Family business sector lags corporate sector in utilising female talent | Women's Agenda

Family business sector lags corporate sector in utilising female talent

The boards of family businesses are missing out on an important talent pool, with two thirds holding less than 30% females.

According to US research by Deloitte, Perspectives on family-owned businesses – Governance and succession planning, family businesses are failing to pay adequate attention to governance, board operations and succession planning, underutilising external expertise and female talent and thereby affecting their productivity and long-term success.

“In Australia, family-owned businesses may have a suitable board of directors, but the question needs to be asked if they are applying optimal governance processes. Boards need to be evaluated and assessed according to how much value they bring to the table and the long-term performance of the business,” says Michael Clarke, Deloitte Private’s chief operating officer, noting that the US research is “anecdotally representative of the Australian market”.

“There is a danger of limiting family business’ productivity by underutilising external expertise,” Clarke says. “The role of external board members is vital and adds a valuable and independent commercial perspective.”

The survey of 222 family-owned businesses (93% senior executives) with annual revenues from $50 million to over $1 billion revealed that two-thirds of boards have fewer than 30% female membership, 28% have no female board members at all and among the companies with revenues between $200 million to $500 million, the number without female board members jumps to 48%.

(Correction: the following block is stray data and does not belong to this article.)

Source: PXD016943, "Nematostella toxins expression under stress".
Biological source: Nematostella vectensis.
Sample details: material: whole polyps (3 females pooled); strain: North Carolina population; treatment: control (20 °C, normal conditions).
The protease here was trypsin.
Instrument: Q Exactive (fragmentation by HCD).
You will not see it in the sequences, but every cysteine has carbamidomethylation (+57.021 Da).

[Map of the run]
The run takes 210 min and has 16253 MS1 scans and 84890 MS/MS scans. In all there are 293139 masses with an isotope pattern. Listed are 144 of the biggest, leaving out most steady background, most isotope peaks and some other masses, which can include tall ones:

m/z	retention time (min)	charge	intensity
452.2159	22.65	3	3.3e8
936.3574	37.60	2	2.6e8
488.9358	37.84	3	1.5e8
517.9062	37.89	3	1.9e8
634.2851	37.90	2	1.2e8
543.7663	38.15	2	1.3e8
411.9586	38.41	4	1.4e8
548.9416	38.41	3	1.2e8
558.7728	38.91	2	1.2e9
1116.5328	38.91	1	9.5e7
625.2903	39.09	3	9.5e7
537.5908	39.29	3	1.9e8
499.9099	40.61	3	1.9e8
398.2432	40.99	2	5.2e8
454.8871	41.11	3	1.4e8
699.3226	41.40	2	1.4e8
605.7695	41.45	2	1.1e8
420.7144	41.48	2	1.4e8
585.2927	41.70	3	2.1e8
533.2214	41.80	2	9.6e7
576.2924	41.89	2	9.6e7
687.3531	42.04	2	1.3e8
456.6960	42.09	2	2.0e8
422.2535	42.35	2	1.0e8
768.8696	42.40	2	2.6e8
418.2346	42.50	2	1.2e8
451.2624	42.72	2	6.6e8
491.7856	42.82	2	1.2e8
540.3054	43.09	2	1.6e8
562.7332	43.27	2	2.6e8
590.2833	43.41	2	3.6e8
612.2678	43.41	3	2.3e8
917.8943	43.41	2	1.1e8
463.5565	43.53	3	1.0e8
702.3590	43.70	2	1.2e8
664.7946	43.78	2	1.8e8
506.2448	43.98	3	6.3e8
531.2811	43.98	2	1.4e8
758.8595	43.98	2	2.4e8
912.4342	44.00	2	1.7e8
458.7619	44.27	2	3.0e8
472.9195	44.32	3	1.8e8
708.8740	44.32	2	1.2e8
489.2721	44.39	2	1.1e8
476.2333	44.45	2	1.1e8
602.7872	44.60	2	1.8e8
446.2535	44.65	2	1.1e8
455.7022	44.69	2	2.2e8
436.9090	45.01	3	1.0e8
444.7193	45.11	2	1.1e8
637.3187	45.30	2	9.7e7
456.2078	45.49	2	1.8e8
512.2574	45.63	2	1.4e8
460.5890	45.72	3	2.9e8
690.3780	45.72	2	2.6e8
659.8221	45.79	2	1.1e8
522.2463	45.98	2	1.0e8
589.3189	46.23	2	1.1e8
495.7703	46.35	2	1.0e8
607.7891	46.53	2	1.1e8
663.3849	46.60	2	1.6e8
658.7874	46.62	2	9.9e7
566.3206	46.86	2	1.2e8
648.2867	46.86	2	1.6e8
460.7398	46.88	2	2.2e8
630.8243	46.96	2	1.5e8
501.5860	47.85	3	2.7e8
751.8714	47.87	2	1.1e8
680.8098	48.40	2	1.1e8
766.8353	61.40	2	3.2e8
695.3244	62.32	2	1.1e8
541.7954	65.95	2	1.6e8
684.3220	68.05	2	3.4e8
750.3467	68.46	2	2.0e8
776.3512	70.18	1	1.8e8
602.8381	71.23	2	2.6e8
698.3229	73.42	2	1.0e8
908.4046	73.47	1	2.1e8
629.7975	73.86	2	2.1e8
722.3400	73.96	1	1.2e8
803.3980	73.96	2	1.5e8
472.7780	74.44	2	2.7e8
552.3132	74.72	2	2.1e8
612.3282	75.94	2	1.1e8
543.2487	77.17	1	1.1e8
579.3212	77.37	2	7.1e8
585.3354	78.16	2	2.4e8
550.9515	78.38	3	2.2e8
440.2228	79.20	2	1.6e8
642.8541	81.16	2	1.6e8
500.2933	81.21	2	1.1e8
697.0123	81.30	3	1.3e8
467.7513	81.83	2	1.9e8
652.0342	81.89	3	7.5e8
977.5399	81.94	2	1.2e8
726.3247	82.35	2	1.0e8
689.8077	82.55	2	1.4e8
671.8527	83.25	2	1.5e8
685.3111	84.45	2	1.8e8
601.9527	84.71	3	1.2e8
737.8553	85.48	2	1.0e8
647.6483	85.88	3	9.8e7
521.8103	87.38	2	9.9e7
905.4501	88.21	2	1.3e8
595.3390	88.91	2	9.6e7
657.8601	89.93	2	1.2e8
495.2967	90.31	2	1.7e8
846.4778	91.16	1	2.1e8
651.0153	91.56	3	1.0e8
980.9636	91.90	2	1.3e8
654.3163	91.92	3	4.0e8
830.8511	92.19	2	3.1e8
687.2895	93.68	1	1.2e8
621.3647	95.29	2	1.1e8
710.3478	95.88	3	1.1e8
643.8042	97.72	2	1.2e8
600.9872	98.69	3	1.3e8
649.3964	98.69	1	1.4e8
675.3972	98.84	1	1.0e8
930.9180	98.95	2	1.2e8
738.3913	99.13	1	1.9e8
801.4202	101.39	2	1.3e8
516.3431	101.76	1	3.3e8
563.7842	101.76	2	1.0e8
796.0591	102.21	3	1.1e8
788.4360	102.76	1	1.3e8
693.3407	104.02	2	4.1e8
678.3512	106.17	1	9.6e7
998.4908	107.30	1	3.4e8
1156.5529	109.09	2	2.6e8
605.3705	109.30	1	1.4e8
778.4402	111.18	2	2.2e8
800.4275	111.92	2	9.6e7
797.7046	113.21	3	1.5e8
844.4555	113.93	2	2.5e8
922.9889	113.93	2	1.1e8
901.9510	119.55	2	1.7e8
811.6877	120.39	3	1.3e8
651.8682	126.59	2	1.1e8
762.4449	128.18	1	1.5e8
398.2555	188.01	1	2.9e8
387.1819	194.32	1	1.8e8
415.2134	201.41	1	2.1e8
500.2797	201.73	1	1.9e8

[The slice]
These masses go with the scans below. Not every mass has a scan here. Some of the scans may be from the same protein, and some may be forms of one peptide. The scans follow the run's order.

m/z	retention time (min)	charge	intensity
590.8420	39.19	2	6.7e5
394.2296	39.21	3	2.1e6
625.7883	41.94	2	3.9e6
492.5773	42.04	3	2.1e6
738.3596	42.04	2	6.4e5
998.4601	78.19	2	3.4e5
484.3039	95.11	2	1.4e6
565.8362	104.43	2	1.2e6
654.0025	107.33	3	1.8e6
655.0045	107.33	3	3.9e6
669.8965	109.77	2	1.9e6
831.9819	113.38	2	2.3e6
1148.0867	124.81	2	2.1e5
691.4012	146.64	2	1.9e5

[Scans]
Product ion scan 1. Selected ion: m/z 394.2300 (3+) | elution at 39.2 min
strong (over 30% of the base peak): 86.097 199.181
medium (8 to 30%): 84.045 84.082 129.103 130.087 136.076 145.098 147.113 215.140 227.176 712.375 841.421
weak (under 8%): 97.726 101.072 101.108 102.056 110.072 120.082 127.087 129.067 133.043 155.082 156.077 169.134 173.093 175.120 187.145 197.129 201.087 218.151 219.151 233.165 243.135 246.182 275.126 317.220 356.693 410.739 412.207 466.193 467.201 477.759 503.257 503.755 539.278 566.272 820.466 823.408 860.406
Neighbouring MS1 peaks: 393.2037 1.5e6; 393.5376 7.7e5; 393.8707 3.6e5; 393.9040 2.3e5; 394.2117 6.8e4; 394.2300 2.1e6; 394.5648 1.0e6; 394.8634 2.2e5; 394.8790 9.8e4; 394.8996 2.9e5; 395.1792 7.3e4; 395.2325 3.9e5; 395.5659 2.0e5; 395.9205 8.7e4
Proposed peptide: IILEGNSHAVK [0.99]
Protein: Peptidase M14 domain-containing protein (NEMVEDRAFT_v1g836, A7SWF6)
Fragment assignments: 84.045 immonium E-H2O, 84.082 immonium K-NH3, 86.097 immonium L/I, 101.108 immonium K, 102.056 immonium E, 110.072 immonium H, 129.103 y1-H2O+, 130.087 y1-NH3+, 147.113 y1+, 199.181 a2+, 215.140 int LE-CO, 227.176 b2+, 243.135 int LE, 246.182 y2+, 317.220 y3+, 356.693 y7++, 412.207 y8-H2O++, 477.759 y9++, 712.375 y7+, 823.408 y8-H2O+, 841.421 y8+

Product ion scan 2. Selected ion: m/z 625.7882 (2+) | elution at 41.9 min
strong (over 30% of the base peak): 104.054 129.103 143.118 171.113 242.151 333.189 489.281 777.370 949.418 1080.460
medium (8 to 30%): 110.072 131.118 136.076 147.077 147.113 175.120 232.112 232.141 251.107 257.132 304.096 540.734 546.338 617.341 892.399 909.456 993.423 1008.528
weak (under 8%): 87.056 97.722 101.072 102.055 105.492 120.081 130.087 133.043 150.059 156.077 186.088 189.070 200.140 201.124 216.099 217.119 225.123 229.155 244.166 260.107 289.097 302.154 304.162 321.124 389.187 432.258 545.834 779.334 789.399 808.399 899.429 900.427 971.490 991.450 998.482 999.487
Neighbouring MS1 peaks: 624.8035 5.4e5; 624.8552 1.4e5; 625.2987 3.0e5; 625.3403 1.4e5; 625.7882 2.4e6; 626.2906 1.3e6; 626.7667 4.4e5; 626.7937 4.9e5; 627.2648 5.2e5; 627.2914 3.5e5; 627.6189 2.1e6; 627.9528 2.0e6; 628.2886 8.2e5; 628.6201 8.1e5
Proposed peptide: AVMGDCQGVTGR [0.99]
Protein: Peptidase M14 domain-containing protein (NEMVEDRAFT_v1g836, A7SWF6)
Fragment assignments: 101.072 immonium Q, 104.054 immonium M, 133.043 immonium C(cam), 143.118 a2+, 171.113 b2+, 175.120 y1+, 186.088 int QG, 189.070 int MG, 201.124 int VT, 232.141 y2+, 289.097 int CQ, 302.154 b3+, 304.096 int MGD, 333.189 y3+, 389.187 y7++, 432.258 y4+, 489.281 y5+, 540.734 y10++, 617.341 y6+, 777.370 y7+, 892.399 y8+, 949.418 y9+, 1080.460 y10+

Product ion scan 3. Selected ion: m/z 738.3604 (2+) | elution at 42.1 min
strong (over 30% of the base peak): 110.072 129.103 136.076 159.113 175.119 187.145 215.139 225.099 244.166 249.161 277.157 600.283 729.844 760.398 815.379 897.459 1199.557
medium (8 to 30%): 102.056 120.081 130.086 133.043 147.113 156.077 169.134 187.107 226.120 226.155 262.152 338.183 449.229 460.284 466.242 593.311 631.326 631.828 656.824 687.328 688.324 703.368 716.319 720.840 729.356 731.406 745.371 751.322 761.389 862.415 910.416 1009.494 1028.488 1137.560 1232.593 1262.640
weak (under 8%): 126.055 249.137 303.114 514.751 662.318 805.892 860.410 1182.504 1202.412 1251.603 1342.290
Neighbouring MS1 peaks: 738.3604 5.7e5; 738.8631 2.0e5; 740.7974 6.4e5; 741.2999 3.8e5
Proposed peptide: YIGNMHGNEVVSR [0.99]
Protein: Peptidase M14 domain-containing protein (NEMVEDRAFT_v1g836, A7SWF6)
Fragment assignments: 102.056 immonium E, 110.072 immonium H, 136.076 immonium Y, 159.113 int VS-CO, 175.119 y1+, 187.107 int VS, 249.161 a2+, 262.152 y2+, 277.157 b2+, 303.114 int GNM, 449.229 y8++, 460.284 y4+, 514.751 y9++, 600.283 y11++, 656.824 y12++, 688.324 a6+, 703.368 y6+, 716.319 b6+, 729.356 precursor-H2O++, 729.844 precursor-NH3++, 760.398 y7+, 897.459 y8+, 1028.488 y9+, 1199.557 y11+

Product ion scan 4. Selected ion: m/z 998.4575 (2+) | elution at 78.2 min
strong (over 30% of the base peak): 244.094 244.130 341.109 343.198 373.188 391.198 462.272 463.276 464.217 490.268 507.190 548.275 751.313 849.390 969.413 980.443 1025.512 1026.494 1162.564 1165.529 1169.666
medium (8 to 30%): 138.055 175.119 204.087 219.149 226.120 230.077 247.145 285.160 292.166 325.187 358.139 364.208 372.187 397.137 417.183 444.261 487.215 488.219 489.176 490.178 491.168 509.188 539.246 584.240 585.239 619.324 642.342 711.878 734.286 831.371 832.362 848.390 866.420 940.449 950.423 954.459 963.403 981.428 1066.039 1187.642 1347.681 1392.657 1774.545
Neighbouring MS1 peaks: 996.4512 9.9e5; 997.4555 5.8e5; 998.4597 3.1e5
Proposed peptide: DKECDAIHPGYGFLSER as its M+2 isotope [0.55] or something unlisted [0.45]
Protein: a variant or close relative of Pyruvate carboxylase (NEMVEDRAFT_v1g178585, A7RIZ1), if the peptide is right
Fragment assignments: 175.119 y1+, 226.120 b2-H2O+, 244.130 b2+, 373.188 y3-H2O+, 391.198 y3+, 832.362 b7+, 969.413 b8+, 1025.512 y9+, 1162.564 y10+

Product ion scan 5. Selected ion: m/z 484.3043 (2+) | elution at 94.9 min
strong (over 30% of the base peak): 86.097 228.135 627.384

“Corporate Australia has a long, long way to go, but it seems to be getting its act together. [Female representation] is on the agenda,” Clarke says of the lack of women on boards generally.

“But in private business and the family business sector, it’s just as important if not more important … but it’s not as well acknowledged or evolved. The family business sector is lagging the corporate sector.”

In addition to a lack of female representation, the research highlighted the importance for family businesses of setting up a board of directors in the first place and the importance of a board’s composition. According to the survey, more than a quarter (28%) of family businesses don’t have a board of directors at all, and of those that do have one, only 39% are controlled by a majority of non-family, non-executive directors. The boards of most family businesses are predominantly made up of family members, with 42% indicating that family comprises at least three-quarters of their board.

“Having some sort of governance structure gives a sounding board, an outside perspective and it helps take the heat out of situations,” says Clarke. “It eliminates the emotion. That’s one of the big things with family businesses – the complexity of an enormous amount of emotion.”

The research also showed that almost half (49%) of family businesses only review succession plans when a change in management requires it and 41% don’t have a contingency plan when it comes to safeguarding their leadership – factors that can be particularly detrimental to a family business, according to Clarke.

“Australian family businesses are finding that the operational demands of running their business can be all-consuming. It’s therefore important for family business owners to take the time to consider how the oversight of a board may improve their business and to groom the next generation of leaders.”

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